This study presents common rib fracture patterns and influential variables and provides probabilistic statements to guide rib fracture interpretations.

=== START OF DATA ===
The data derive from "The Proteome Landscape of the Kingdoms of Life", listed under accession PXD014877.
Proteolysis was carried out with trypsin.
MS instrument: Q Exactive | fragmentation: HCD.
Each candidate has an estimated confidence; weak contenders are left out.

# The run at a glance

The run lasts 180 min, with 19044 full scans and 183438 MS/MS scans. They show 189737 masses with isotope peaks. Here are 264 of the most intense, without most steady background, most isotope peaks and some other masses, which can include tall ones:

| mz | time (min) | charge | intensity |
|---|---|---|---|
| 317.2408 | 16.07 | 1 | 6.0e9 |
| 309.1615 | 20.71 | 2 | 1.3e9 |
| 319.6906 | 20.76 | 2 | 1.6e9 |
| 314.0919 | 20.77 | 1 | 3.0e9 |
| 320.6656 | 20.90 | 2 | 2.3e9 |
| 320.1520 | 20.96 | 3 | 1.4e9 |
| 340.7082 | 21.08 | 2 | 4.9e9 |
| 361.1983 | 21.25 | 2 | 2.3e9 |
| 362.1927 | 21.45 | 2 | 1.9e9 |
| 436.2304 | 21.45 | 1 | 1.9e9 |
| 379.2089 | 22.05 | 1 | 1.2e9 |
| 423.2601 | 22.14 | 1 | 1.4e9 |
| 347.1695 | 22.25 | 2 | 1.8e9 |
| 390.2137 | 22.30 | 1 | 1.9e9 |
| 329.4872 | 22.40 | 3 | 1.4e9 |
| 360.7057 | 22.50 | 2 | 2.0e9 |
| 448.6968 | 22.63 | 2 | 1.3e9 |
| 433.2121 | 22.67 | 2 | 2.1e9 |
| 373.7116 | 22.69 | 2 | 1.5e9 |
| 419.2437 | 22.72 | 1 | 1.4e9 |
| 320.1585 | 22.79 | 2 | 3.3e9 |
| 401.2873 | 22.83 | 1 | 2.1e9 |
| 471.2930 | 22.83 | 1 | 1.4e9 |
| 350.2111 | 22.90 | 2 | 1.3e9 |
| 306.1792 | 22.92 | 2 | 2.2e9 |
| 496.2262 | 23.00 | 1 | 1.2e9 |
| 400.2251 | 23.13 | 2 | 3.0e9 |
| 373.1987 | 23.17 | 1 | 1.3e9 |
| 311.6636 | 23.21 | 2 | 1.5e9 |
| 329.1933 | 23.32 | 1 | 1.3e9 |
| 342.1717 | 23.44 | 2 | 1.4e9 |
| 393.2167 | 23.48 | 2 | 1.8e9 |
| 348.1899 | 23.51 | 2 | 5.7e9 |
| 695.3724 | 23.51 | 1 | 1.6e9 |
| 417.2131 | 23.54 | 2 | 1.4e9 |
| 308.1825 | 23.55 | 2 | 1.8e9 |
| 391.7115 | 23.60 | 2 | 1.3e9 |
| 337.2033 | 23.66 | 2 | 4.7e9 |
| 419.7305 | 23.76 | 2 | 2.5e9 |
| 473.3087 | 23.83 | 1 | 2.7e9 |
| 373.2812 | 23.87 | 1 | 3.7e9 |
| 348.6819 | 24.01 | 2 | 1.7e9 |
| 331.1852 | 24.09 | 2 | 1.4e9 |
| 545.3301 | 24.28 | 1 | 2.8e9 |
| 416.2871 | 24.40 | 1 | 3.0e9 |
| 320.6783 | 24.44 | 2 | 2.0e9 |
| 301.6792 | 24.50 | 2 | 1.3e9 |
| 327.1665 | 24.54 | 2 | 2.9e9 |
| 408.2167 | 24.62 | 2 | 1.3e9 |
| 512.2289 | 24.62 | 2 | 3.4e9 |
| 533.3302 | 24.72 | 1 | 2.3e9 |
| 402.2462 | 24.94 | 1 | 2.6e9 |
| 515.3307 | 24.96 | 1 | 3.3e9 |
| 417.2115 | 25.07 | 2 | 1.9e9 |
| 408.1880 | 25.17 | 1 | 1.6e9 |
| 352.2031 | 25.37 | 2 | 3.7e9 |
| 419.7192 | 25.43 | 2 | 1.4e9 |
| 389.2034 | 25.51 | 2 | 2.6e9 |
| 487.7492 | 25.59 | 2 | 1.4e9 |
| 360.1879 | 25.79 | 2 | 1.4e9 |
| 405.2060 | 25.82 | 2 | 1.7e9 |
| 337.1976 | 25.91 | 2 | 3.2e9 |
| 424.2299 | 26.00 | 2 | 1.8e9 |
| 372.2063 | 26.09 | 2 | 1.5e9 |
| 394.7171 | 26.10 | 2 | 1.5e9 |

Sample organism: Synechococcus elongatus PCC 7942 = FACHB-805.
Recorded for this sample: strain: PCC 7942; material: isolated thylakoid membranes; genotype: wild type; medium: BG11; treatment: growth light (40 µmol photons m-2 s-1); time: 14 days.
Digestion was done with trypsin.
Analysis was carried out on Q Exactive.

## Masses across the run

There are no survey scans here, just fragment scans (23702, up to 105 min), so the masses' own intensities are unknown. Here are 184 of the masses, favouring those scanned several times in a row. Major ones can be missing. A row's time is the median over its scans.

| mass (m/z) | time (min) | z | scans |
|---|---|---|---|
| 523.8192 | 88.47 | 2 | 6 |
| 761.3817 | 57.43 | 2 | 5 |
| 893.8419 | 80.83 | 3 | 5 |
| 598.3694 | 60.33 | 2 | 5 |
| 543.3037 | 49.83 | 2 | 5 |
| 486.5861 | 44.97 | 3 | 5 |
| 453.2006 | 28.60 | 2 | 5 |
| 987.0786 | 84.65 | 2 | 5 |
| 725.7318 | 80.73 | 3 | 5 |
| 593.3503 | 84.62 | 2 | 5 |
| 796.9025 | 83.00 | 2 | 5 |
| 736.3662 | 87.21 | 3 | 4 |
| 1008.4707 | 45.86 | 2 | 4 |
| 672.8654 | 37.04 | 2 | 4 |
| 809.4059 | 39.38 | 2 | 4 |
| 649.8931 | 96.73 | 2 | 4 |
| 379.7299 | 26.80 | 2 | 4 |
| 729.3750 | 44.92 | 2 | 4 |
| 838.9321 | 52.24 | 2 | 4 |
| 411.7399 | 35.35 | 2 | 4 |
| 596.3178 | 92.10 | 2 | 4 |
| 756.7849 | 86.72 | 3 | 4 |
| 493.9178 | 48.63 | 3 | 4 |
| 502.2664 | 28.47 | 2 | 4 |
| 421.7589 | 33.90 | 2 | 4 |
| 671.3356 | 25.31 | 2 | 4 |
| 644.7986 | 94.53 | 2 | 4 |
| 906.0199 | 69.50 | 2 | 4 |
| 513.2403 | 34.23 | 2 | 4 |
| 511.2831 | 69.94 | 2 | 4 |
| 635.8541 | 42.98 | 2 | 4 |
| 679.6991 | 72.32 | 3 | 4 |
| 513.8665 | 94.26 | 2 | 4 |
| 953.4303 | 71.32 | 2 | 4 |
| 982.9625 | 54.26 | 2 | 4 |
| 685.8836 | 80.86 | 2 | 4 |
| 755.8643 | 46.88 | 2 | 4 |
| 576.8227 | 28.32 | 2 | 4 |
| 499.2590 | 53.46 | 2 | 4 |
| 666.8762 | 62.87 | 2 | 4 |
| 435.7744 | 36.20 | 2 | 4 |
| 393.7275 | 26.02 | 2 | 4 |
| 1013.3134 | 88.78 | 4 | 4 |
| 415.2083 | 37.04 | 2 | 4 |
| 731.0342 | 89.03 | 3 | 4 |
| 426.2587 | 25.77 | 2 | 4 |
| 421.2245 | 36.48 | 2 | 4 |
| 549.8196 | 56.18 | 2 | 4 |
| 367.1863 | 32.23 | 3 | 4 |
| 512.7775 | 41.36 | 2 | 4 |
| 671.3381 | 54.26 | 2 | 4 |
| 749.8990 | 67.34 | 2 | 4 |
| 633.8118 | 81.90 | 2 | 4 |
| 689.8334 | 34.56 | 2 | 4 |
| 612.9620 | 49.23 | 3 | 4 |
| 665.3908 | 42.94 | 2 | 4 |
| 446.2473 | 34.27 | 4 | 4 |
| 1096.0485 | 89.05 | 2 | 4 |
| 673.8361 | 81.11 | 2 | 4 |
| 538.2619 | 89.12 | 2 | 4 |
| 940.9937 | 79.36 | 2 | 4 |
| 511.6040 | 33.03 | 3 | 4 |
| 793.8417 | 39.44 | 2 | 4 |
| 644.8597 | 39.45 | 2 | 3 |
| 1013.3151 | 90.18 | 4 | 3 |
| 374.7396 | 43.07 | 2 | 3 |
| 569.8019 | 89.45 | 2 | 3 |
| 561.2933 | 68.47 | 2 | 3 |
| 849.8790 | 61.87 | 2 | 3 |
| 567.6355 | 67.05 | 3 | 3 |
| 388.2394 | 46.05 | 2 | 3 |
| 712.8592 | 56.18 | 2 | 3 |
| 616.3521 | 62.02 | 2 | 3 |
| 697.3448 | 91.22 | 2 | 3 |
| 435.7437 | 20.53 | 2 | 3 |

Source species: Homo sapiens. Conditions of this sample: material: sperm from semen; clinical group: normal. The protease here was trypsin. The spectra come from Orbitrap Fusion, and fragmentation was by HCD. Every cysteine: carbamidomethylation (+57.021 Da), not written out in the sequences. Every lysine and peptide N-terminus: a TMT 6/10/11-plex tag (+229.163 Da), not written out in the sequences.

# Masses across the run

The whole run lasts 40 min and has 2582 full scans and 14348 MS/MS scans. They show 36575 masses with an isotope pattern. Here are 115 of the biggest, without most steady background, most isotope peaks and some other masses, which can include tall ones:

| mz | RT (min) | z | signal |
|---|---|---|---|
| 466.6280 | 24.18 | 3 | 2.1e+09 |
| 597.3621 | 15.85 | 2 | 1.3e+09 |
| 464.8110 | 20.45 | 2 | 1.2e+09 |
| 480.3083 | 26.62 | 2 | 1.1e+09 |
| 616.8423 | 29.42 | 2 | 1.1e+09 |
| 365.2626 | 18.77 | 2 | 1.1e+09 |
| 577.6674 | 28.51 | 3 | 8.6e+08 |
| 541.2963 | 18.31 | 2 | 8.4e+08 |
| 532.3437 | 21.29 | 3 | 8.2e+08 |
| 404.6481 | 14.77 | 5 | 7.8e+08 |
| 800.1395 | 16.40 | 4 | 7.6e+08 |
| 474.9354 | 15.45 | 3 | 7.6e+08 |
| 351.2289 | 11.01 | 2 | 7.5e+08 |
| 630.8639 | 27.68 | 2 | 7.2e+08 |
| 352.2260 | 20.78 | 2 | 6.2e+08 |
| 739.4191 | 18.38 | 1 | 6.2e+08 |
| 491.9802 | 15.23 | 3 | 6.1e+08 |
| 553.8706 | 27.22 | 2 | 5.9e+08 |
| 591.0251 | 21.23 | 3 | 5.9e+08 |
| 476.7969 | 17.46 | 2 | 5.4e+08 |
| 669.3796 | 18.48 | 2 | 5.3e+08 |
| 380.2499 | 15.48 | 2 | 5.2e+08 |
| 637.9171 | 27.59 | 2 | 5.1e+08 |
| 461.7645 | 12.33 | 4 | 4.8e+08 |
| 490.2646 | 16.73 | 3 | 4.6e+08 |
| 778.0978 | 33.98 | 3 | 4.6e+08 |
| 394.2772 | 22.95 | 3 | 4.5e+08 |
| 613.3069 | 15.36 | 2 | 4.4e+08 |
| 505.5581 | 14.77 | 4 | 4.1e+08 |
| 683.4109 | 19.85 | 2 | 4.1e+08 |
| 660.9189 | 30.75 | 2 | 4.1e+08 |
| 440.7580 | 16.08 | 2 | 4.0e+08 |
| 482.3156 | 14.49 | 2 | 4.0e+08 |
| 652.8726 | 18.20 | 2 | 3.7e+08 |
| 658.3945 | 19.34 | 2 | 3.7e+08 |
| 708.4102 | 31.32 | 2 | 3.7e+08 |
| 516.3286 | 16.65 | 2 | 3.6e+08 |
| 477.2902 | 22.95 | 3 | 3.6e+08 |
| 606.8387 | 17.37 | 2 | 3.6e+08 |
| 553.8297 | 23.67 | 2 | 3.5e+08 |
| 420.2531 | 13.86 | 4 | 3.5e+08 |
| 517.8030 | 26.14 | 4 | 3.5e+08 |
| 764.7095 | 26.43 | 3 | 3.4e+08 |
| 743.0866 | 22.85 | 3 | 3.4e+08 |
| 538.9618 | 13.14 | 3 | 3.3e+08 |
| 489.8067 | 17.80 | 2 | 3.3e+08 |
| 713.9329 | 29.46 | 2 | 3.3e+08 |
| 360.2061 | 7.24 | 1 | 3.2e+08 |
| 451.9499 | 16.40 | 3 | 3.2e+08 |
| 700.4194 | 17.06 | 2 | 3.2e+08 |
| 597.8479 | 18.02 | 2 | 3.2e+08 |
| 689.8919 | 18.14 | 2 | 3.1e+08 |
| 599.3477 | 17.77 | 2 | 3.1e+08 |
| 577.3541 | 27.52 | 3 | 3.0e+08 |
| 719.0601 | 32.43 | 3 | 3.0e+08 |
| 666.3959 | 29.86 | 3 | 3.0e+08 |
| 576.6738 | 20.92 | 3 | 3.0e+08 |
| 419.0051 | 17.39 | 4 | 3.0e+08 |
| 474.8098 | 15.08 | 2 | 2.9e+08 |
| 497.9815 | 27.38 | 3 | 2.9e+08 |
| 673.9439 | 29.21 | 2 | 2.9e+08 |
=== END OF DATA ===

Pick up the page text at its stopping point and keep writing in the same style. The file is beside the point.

Forensic anthropologists receive more requests for trauma analysis than any other aspect of the biological profile. Blunt force trauma to the ribs is some of the most common trauma recorded in a medical examiner’s setting, however the structural complexity of ribs makes it difficult to move beyond descriptive documentation of injuries. A sample of 1,415 deceased individuals with known blunt force trauma to the torso were collected from four geographically diverse medical examiner offices. Demographic data and fracture variables were recorded per individual. Frequency distributions, chi-squared tests, Kruskal-Wallis tests of independence, Dunn’s tests, and multiple correspondence analysis were employed to understand variable relationships. Conditional probabilities were calculated to provide probabilistic statements. Additionally, random forest analysis was conducted to classify location and type of fracture based on covariates. A total of 24, 853 fractures were recorded. The most common fractures were displaced and simple fractures on ribs three through seven in the anterolateral and posterolateral locations. The less common fracture patterns revealed significant relationships with demographic data and provided empirical evidence for previously untested statements. BMI had a significant relationship with location, such that fractures were more frequently recorded in lower ribs in individuals with a BMI category of obese. Age had a significant relationship with fracture type and fracture location in all analyses; younger individuals were more likely to have incomplete fractures and incur fractures anteriorly, and older individuals were more likely to have multi-fragmentary fractures. The current study indicates that rib fracture types and location are dependent on the demographics of the individual. Demographics, such as age and health of the individual inform the material properties and structural geometry of bone, which is how bone biomechanics are recommended to be incorporated into trauma analysis. Furthermore, the results from this research can be applied to motor vehicle safety research, experimental research avenues, and bioarcheological trauma analysis. Future rib fracture research should focus on including a more holistic view of an individual during the interpretation of fracture patterns. (Published abstract provided)